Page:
Older Adults and Depresssion

Tuesday, June 23, 2009

Depresssion is considered as the highest average mental health concern for older men and women, effecting among 15 to 20 percent of older men and women living in the world. It is not a normal part of aging. signs such as poor sleep and preoccupation, decreased energy with health problems should be viewed as possible signs of a treatable mental disorder and are not a result of the aging process.
Cure for depresssion works, yet too many people remain undiagnosed and untreated because they do not recognize the symptoms and signs of depression.
Psychology specialists particularly agree on the following definition of major depression:
Thoughts of death or suicide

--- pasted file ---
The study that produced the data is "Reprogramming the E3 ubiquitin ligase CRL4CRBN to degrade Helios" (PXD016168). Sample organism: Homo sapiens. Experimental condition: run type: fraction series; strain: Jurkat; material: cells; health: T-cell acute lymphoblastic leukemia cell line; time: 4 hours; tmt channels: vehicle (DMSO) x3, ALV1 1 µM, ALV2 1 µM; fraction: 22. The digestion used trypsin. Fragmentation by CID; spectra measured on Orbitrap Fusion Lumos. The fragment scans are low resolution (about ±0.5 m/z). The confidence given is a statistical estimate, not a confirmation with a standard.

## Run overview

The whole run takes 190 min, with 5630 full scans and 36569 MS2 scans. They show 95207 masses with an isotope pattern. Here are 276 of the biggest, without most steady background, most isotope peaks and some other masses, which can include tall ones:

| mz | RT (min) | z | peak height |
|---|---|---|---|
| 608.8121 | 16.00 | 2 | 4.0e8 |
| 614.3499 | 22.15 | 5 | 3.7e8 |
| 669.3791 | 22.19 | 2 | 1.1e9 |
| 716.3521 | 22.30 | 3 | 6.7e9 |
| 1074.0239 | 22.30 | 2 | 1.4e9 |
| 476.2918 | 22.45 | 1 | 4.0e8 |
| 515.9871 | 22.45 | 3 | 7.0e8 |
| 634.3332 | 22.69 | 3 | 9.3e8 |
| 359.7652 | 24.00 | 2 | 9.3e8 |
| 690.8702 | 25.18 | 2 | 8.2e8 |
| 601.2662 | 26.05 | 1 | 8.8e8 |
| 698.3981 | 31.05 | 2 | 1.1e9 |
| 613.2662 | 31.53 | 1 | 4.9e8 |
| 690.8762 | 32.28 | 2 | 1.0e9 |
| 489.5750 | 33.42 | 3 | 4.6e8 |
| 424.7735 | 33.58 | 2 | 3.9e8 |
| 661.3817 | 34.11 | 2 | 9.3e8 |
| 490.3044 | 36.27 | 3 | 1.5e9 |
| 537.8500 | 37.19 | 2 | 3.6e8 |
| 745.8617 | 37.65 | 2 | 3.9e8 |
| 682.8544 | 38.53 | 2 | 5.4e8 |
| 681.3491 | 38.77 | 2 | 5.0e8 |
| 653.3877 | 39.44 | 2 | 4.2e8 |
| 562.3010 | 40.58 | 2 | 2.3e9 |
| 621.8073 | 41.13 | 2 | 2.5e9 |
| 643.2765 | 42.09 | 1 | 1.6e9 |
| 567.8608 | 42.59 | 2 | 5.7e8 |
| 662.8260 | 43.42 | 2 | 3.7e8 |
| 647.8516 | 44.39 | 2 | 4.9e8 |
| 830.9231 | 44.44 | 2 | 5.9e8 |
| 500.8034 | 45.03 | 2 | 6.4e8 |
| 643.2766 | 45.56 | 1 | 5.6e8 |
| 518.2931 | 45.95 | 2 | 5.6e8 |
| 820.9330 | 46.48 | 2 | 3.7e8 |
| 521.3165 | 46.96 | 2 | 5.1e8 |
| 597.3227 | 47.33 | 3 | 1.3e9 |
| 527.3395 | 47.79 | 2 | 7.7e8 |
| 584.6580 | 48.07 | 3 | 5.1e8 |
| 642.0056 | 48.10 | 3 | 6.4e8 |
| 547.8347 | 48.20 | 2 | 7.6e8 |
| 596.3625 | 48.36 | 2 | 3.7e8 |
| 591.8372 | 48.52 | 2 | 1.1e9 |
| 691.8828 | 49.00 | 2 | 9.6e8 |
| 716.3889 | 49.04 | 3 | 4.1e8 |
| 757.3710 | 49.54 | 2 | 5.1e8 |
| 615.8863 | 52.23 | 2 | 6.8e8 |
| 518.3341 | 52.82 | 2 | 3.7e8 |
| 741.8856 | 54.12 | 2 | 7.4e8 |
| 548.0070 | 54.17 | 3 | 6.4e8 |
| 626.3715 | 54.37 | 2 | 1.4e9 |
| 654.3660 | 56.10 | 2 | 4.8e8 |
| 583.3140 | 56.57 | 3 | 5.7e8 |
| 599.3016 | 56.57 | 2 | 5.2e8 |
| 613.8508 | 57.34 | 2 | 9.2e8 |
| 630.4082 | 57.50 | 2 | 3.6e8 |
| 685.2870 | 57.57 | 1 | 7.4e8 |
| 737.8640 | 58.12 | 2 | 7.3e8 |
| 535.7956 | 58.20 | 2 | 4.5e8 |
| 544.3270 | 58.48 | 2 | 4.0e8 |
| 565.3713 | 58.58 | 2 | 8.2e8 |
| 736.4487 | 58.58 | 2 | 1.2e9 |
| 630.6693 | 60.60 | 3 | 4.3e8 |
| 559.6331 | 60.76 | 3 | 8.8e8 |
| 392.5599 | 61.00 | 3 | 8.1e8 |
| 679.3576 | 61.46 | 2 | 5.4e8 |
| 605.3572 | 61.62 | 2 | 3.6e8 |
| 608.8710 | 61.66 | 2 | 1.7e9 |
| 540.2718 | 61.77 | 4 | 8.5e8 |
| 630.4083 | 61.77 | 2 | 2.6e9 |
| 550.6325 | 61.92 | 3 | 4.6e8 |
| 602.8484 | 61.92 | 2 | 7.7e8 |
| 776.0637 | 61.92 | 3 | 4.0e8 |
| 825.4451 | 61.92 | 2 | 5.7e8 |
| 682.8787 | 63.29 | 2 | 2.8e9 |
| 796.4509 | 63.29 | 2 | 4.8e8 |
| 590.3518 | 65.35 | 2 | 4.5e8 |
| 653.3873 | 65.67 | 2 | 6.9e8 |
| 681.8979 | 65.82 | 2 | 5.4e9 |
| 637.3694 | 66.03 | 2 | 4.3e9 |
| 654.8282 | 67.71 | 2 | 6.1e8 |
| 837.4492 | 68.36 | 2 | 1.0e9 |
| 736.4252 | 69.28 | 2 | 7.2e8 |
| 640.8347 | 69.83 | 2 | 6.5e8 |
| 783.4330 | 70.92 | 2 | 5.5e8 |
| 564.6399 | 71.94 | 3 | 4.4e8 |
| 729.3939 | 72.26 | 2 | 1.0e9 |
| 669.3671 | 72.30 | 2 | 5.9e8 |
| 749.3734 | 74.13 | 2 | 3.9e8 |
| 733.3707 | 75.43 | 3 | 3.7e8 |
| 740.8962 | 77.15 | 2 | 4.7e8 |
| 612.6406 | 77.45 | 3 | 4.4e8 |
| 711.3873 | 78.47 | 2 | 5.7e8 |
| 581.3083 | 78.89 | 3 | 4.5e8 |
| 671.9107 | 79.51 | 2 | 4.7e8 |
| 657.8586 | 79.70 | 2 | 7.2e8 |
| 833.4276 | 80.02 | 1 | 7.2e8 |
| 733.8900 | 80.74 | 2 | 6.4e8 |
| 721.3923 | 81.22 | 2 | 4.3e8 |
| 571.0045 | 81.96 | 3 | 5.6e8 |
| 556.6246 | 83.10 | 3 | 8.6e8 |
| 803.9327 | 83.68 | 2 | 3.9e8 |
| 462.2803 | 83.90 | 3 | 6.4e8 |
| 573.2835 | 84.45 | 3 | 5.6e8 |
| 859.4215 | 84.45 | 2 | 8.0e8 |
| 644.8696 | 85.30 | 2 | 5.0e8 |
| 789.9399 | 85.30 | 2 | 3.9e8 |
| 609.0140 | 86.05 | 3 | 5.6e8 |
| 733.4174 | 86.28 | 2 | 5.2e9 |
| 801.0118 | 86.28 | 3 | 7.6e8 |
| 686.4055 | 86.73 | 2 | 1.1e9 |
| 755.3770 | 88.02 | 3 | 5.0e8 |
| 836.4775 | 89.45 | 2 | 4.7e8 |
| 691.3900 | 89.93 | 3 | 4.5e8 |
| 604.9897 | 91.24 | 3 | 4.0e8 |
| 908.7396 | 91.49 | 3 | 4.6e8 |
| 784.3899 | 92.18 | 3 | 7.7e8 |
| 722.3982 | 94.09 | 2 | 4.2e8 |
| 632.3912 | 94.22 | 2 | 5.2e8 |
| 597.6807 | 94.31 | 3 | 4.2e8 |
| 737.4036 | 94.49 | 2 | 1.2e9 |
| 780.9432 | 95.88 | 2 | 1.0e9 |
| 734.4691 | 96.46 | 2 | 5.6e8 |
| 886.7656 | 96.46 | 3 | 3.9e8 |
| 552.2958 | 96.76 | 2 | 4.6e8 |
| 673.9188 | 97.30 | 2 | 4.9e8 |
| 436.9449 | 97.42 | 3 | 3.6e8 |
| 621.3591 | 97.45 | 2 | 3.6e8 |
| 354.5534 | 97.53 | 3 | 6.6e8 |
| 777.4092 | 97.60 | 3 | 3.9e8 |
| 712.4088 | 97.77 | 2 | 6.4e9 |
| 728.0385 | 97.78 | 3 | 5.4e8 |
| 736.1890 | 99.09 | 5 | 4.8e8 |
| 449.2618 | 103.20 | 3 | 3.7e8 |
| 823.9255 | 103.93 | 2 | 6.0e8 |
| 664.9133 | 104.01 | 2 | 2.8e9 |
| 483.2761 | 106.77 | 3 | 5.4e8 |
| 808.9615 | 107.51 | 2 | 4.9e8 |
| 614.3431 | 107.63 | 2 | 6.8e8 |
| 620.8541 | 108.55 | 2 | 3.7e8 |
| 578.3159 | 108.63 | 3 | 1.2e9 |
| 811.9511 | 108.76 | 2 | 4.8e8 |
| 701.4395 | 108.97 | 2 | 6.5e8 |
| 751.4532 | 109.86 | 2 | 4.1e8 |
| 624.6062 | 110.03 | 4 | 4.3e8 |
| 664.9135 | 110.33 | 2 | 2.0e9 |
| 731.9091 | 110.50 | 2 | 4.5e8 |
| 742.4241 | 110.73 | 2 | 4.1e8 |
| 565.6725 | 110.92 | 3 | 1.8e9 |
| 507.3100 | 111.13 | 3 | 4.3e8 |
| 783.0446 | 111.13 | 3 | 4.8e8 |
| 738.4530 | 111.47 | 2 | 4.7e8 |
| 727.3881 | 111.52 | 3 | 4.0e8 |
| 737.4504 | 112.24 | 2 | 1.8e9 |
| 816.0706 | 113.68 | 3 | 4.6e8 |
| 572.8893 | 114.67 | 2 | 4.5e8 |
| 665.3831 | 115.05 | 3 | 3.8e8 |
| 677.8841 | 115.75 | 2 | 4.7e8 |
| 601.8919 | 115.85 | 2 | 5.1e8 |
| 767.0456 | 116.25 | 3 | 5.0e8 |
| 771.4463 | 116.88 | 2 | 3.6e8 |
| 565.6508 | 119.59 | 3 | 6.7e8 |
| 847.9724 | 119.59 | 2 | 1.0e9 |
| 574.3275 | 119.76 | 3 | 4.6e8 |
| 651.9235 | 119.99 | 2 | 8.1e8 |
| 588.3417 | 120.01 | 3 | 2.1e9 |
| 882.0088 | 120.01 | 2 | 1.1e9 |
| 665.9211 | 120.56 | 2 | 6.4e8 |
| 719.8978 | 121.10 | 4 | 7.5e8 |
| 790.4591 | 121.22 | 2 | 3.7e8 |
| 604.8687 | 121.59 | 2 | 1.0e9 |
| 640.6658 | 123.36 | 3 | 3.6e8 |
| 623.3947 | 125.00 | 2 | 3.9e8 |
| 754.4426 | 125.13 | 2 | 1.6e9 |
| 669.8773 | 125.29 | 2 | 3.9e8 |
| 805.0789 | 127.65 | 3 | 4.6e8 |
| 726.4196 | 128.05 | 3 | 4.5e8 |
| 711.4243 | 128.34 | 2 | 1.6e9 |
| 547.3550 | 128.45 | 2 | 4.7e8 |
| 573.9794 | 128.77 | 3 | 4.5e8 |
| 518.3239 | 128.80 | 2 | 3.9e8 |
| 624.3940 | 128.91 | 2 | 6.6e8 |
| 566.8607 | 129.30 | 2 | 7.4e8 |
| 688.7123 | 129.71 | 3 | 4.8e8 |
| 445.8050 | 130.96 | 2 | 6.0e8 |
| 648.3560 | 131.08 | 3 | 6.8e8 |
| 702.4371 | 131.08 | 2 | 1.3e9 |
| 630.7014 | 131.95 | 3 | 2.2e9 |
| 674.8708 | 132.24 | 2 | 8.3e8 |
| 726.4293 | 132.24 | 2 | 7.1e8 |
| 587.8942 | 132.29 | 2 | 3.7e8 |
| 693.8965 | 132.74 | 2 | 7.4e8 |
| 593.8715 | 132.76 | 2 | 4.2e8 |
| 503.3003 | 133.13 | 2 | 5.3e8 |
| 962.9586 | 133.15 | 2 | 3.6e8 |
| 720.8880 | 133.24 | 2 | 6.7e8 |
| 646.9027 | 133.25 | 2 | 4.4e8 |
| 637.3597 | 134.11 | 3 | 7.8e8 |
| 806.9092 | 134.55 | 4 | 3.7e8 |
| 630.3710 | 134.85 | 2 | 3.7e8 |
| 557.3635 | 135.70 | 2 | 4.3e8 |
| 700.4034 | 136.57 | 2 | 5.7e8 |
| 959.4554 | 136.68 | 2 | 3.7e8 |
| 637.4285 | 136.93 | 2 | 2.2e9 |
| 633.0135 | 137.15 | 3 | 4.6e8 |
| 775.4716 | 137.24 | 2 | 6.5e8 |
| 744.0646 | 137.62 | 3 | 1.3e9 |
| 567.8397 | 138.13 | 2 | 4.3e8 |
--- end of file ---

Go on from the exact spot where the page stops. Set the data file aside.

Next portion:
Trouble concentrating
Low energy or fatigue
A change in eating habits or weigh
Depression can be an imbalance of brain chemicals triggered by life events and stress, including biological, mental and psychological elements.
Depression is NOT a personality or character flaw.
A lot of the symptoms of depresssion may also show other problems or medical conditions - It is important to consult with a therapist to determine if your signs show depression or another mental disorder.
Living with depresssion not only prevents older men and women from completely enjoying their lives but it puts an impact on their general health, which can lead to other medical problems. Risk elements for serious depresssion, mainly in older adults, may include isolation, being a caregiver, living in poverty, lack of social support, loss and bereavement, and abuse.
Having depresssion could also develop the chance of suicide between men and women, especially in older men.


smartchic said...

correct, depression is not a normal sign of aging. it's just sad to know that millions of aging adults suffer from this condition. They should be living in comfort and less worries, not with anxiety and depression.

J said...

Thank you for the smart participation..
I hope to see you again :)


Related Posts